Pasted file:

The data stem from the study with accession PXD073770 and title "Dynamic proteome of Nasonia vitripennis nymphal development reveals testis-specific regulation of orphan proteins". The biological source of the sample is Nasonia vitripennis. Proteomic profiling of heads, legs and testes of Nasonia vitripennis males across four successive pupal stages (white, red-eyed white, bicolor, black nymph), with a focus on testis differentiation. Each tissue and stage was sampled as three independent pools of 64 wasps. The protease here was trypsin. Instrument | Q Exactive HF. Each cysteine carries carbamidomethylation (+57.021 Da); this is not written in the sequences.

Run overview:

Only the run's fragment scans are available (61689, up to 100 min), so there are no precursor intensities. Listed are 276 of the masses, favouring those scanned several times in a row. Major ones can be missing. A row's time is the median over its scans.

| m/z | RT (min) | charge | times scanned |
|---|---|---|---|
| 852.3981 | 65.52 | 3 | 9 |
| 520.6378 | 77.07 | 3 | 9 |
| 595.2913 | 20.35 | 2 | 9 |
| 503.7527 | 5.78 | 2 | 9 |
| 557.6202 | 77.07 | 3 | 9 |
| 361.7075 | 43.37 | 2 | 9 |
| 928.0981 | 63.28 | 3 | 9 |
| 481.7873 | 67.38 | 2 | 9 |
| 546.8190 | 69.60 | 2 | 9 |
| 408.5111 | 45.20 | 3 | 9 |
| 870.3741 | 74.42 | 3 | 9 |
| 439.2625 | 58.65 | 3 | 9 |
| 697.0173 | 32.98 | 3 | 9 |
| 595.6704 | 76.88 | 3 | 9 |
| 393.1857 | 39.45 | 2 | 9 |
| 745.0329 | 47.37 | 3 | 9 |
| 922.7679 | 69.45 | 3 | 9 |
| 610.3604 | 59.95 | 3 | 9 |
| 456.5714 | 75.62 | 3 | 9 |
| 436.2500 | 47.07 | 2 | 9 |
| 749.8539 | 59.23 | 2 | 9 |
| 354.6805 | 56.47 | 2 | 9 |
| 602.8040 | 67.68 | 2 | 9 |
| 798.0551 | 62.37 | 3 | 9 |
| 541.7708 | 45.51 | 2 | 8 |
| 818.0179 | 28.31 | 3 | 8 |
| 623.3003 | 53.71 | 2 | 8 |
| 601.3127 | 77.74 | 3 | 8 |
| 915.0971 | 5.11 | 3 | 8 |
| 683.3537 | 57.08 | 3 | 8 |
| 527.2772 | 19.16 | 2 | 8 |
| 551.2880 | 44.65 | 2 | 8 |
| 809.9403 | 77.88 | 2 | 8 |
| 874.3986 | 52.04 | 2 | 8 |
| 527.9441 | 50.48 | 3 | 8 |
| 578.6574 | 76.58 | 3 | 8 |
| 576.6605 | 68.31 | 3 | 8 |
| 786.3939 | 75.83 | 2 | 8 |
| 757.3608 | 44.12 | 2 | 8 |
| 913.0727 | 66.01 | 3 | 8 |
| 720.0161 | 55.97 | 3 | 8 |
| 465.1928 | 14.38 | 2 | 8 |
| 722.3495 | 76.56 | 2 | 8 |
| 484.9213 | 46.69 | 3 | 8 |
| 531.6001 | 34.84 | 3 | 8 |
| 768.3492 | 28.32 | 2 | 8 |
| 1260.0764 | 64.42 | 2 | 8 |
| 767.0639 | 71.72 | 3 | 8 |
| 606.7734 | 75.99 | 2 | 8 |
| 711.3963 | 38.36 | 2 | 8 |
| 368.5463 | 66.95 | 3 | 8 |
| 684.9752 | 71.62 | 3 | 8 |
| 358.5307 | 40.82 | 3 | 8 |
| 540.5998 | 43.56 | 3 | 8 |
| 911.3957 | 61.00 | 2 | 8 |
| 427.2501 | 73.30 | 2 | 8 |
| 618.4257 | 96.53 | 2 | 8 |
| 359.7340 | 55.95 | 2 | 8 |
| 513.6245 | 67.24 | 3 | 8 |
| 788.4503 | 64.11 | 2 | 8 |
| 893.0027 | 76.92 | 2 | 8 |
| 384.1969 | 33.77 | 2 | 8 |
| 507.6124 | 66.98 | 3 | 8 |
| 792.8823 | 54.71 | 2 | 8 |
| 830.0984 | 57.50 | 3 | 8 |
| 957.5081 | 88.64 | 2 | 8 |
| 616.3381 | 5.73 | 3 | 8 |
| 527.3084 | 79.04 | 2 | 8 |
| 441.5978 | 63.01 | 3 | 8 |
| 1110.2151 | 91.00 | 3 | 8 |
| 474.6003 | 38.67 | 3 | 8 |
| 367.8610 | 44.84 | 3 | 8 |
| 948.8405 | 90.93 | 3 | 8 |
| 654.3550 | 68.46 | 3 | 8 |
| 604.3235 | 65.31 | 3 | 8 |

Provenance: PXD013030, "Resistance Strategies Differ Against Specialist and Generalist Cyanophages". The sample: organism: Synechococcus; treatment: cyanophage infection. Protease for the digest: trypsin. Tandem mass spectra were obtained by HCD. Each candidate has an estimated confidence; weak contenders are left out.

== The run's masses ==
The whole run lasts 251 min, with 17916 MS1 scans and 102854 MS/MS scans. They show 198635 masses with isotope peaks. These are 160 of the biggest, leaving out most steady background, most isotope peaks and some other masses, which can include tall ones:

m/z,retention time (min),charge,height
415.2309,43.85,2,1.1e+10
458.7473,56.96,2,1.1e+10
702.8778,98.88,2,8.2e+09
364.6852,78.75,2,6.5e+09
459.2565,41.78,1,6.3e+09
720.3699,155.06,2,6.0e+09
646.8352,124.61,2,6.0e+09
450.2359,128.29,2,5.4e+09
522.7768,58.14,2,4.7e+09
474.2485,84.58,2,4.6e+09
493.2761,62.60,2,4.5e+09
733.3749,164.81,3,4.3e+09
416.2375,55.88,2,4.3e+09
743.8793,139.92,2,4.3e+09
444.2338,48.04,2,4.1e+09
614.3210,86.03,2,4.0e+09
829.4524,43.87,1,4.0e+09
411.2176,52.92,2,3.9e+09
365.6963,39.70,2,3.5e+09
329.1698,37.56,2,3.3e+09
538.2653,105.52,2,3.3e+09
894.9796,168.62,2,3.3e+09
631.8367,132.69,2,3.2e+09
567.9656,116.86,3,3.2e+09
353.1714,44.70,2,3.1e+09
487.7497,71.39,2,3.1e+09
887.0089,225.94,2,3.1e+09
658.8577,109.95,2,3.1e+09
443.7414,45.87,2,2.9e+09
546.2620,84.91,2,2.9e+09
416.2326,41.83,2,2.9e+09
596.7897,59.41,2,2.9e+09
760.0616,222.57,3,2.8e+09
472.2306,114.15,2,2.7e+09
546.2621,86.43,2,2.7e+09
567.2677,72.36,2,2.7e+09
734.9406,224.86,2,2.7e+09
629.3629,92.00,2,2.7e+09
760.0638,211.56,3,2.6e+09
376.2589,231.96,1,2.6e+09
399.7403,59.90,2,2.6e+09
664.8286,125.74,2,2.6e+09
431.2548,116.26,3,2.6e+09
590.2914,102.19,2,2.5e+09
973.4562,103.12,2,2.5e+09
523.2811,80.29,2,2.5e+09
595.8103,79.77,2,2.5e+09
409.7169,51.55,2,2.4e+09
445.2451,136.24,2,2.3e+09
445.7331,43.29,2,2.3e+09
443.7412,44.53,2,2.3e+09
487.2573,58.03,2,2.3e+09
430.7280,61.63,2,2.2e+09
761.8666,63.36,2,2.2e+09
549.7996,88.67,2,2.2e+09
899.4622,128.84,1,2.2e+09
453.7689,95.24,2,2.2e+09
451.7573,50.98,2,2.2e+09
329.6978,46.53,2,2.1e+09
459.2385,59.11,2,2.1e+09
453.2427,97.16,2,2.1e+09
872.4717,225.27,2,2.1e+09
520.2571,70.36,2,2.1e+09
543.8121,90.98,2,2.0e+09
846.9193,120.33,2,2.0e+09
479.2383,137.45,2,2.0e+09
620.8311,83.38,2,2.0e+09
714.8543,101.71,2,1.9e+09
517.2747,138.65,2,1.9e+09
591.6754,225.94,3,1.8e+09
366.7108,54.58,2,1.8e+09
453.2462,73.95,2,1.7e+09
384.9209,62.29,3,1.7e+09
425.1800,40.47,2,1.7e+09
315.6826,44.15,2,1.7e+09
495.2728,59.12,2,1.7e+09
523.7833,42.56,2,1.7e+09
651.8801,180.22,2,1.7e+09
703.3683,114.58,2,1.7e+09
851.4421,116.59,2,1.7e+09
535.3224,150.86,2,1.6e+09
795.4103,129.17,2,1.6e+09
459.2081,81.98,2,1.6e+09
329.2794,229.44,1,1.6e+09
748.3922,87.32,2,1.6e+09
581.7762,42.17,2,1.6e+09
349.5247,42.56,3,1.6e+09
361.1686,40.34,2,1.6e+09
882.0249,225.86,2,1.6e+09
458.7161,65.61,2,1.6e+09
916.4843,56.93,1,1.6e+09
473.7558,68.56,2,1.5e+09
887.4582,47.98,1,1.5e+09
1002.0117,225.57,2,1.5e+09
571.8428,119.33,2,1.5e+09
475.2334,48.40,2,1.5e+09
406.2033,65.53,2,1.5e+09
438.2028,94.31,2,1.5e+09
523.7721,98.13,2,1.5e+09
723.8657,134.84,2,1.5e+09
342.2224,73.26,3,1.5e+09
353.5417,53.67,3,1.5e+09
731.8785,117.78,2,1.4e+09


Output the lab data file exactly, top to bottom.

The data stem from the study with accession PXD073770 and title "Dynamic proteome of Nasonia vitripennis nymphal development reveals testis-specific regulation of orphan proteins". The biological source of the sample is Nasonia vitripennis. Proteomic profiling of heads, legs and testes of Nasonia vitripennis males across four successive pupal stages (white, red-eyed white, bicolor, black nymph), with a focus on testis differentiation. Each tissue and stage was sampled as three independent pools of 64 wasps. The protease here was trypsin. Instrument | Q Exactive HF. Each cysteine carries carbamidomethylation (+57.021 Da); this is not written in the sequences.

Run overview:

Only the run's fragment scans are available (61689, up to 100 min), so there are no precursor intensities. Listed are 276 of the masses, favouring those scanned several times in a row. Major ones can be missing. A row's time is the median over its scans.

| m/z | RT (min) | charge | times scanned |
|---|---|---|---|
| 852.3981 | 65.52 | 3 | 9 |
| 520.6378 | 77.07 | 3 | 9 |
| 595.2913 | 20.35 | 2 | 9 |
| 503.7527 | 5.78 | 2 | 9 |
| 557.6202 | 77.07 | 3 | 9 |
| 361.7075 | 43.37 | 2 | 9 |
| 928.0981 | 63.28 | 3 | 9 |
| 481.7873 | 67.38 | 2 | 9 |
| 546.8190 | 69.60 | 2 | 9 |
| 408.5111 | 45.20 | 3 | 9 |
| 870.3741 | 74.42 | 3 | 9 |
| 439.2625 | 58.65 | 3 | 9 |
| 697.0173 | 32.98 | 3 | 9 |
| 595.6704 | 76.88 | 3 | 9 |
| 393.1857 | 39.45 | 2 | 9 |
| 745.0329 | 47.37 | 3 | 9 |
| 922.7679 | 69.45 | 3 | 9 |
| 610.3604 | 59.95 | 3 | 9 |
| 456.5714 | 75.62 | 3 | 9 |
| 436.2500 | 47.07 | 2 | 9 |
| 749.8539 | 59.23 | 2 | 9 |
| 354.6805 | 56.47 | 2 | 9 |
| 602.8040 | 67.68 | 2 | 9 |
| 798.0551 | 62.37 | 3 | 9 |
| 541.7708 | 45.51 | 2 | 8 |
| 818.0179 | 28.31 | 3 | 8 |
| 623.3003 | 53.71 | 2 | 8 |
| 601.3127 | 77.74 | 3 | 8 |
| 915.0971 | 5.11 | 3 | 8 |
| 683.3537 | 57.08 | 3 | 8 |
| 527.2772 | 19.16 | 2 | 8 |
| 551.2880 | 44.65 | 2 | 8 |
| 809.9403 | 77.88 | 2 | 8 |
| 874.3986 | 52.04 | 2 | 8 |
| 527.9441 | 50.48 | 3 | 8 |
| 578.6574 | 76.58 | 3 | 8 |
| 576.6605 | 68.31 | 3 | 8 |
| 786.3939 | 75.83 | 2 | 8 |
| 757.3608 | 44.12 | 2 | 8 |
| 913.0727 | 66.01 | 3 | 8 |
| 720.0161 | 55.97 | 3 | 8 |
| 465.1928 | 14.38 | 2 | 8 |
| 722.3495 | 76.56 | 2 | 8 |
| 484.9213 | 46.69 | 3 | 8 |
| 531.6001 | 34.84 | 3 | 8 |
| 768.3492 | 28.32 | 2 | 8 |
| 1260.0764 | 64.42 | 2 | 8 |
| 767.0639 | 71.72 | 3 | 8 |
| 606.7734 | 75.99 | 2 | 8 |
| 711.3963 | 38.36 | 2 | 8 |
| 368.5463 | 66.95 | 3 | 8 |
| 684.9752 | 71.62 | 3 | 8 |
| 358.5307 | 40.82 | 3 | 8 |
| 540.5998 | 43.56 | 3 | 8 |
| 911.3957 | 61.00 | 2 | 8 |
| 427.2501 | 73.30 | 2 | 8 |
| 618.4257 | 96.53 | 2 | 8 |
| 359.7340 | 55.95 | 2 | 8 |
| 513.6245 | 67.24 | 3 | 8 |
| 788.4503 | 64.11 | 2 | 8 |
| 893.0027 | 76.92 | 2 | 8 |
| 384.1969 | 33.77 | 2 | 8 |
| 507.6124 | 66.98 | 3 | 8 |
| 792.8823 | 54.71 | 2 | 8 |
| 830.0984 | 57.50 | 3 | 8 |
| 957.5081 | 88.64 | 2 | 8 |
| 616.3381 | 5.73 | 3 | 8 |
| 527.3084 | 79.04 | 2 | 8 |
| 441.5978 | 63.01 | 3 | 8 |
| 1110.2151 | 91.00 | 3 | 8 |
| 474.6003 | 38.67 | 3 | 8 |
| 367.8610 | 44.84 | 3 | 8 |
| 948.8405 | 90.93 | 3 | 8 |
| 654.3550 | 68.46 | 3 | 8 |
| 604.3235 | 65.31 | 3 | 8 |

Provenance: PXD013030, "Resistance Strategies Differ Against Specialist and Generalist Cyanophages". The sample: organism: Synechococcus; treatment: cyanophage infection. Protease for the digest: trypsin. Tandem mass spectra were obtained by HCD. Each candidate has an estimated confidence; weak contenders are left out.

== The run's masses ==
The whole run lasts 251 min, with 17916 MS1 scans and 102854 MS/MS scans. They show 198635 masses with isotope peaks. These are 160 of the biggest, leaving out most steady background, most isotope peaks and some other masses, which can include tall ones:

m/z,retention time (min),charge,height
415.2309,43.85,2,1.1e+10
458.7473,56.96,2,1.1e+10
702.8778,98.88,2,8.2e+09
364.6852,78.75,2,6.5e+09
459.2565,41.78,1,6.3e+09
720.3699,155.06,2,6.0e+09
646.8352,124.61,2,6.0e+09
450.2359,128.29,2,5.4e+09
522.7768,58.14,2,4.7e+09
474.2485,84.58,2,4.6e+09
493.2761,62.60,2,4.5e+09
733.3749,164.81,3,4.3e+09
416.2375,55.88,2,4.3e+09
743.8793,139.92,2,4.3e+09
444.2338,48.04,2,4.1e+09
614.3210,86.03,2,4.0e+09
829.4524,43.87,1,4.0e+09
411.2176,52.92,2,3.9e+09
365.6963,39.70,2,3.5e+09
329.1698,37.56,2,3.3e+09
538.2653,105.52,2,3.3e+09
894.9796,168.62,2,3.3e+09
631.8367,132.69,2,3.2e+09
567.9656,116.86,3,3.2e+09
353.1714,44.70,2,3.1e+09
487.7497,71.39,2,3.1e+09
887.0089,225.94,2,3.1e+09
658.8577,109.95,2,3.1e+09
443.7414,45.87,2,2.9e+09
546.2620,84.91,2,2.9e+09
416.2326,41.83,2,2.9e+09
596.7897,59.41,2,2.9e+09
760.0616,222.57,3,2.8e+09
472.2306,114.15,2,2.7e+09
546.2621,86.43,2,2.7e+09
567.2677,72.36,2,2.7e+09
734.9406,224.86,2,2.7e+09
629.3629,92.00,2,2.7e+09
760.0638,211.56,3,2.6e+09
376.2589,231.96,1,2.6e+09
399.7403,59.90,2,2.6e+09
664.8286,125.74,2,2.6e+09
431.2548,116.26,3,2.6e+09
590.2914,102.19,2,2.5e+09
973.4562,103.12,2,2.5e+09
523.2811,80.29,2,2.5e+09
595.8103,79.77,2,2.5e+09
409.7169,51.55,2,2.4e+09
445.2451,136.24,2,2.3e+09
445.7331,43.29,2,2.3e+09
443.7412,44.53,2,2.3e+09
487.2573,58.03,2,2.3e+09
430.7280,61.63,2,2.2e+09
761.8666,63.36,2,2.2e+09
549.7996,88.67,2,2.2e+09
899.4622,128.84,1,2.2e+09
453.7689,95.24,2,2.2e+09
451.7573,50.98,2,2.2e+09
329.6978,46.53,2,2.1e+09
459.2385,59.11,2,2.1e+09
453.2427,97.16,2,2.1e+09
872.4717,225.27,2,2.1e+09
520.2571,70.36,2,2.1e+09
543.8121,90.98,2,2.0e+09
846.9193,120.33,2,2.0e+09
479.2383,137.45,2,2.0e+09
620.8311,83.38,2,2.0e+09
714.8543,101.71,2,1.9e+09
517.2747,138.65,2,1.9e+09
591.6754,225.94,3,1.8e+09
366.7108,54.58,2,1.8e+09
453.2462,73.95,2,1.7e+09
384.9209,62.29,3,1.7e+09
425.1800,40.47,2,1.7e+09
315.6826,44.15,2,1.7e+09
495.2728,59.12,2,1.7e+09
523.7833,42.56,2,1.7e+09
651.8801,180.22,2,1.7e+09
703.3683,114.58,2,1.7e+09
851.4421,116.59,2,1.7e+09
535.3224,150.86,2,1.6e+09
795.4103,129.17,2,1.6e+09
459.2081,81.98,2,1.6e+09
329.2794,229.44,1,1.6e+09
748.3922,87.32,2,1.6e+09
581.7762,42.17,2,1.6e+09
349.5247,42.56,3,1.6e+09
361.1686,40.34,2,1.6e+09
882.0249,225.86,2,1.6e+09
458.7161,65.61,2,1.6e+09
916.4843,56.93,1,1.6e+09
473.7558,68.56,2,1.5e+09
887.4582,47.98,1,1.5e+09
1002.0117,225.57,2,1.5e+09
571.8428,119.33,2,1.5e+09
475.2334,48.40,2,1.5e+09
406.2033,65.53,2,1.5e+09
438.2028,94.31,2,1.5e+09
523.7721,98.13,2,1.5e+09
723.8657,134.84,2,1.5e+09
342.2224,73.26,3,1.5e+09
353.5417,53.67,3,1.5e+09
731.8785,117.78,2,1.4e+09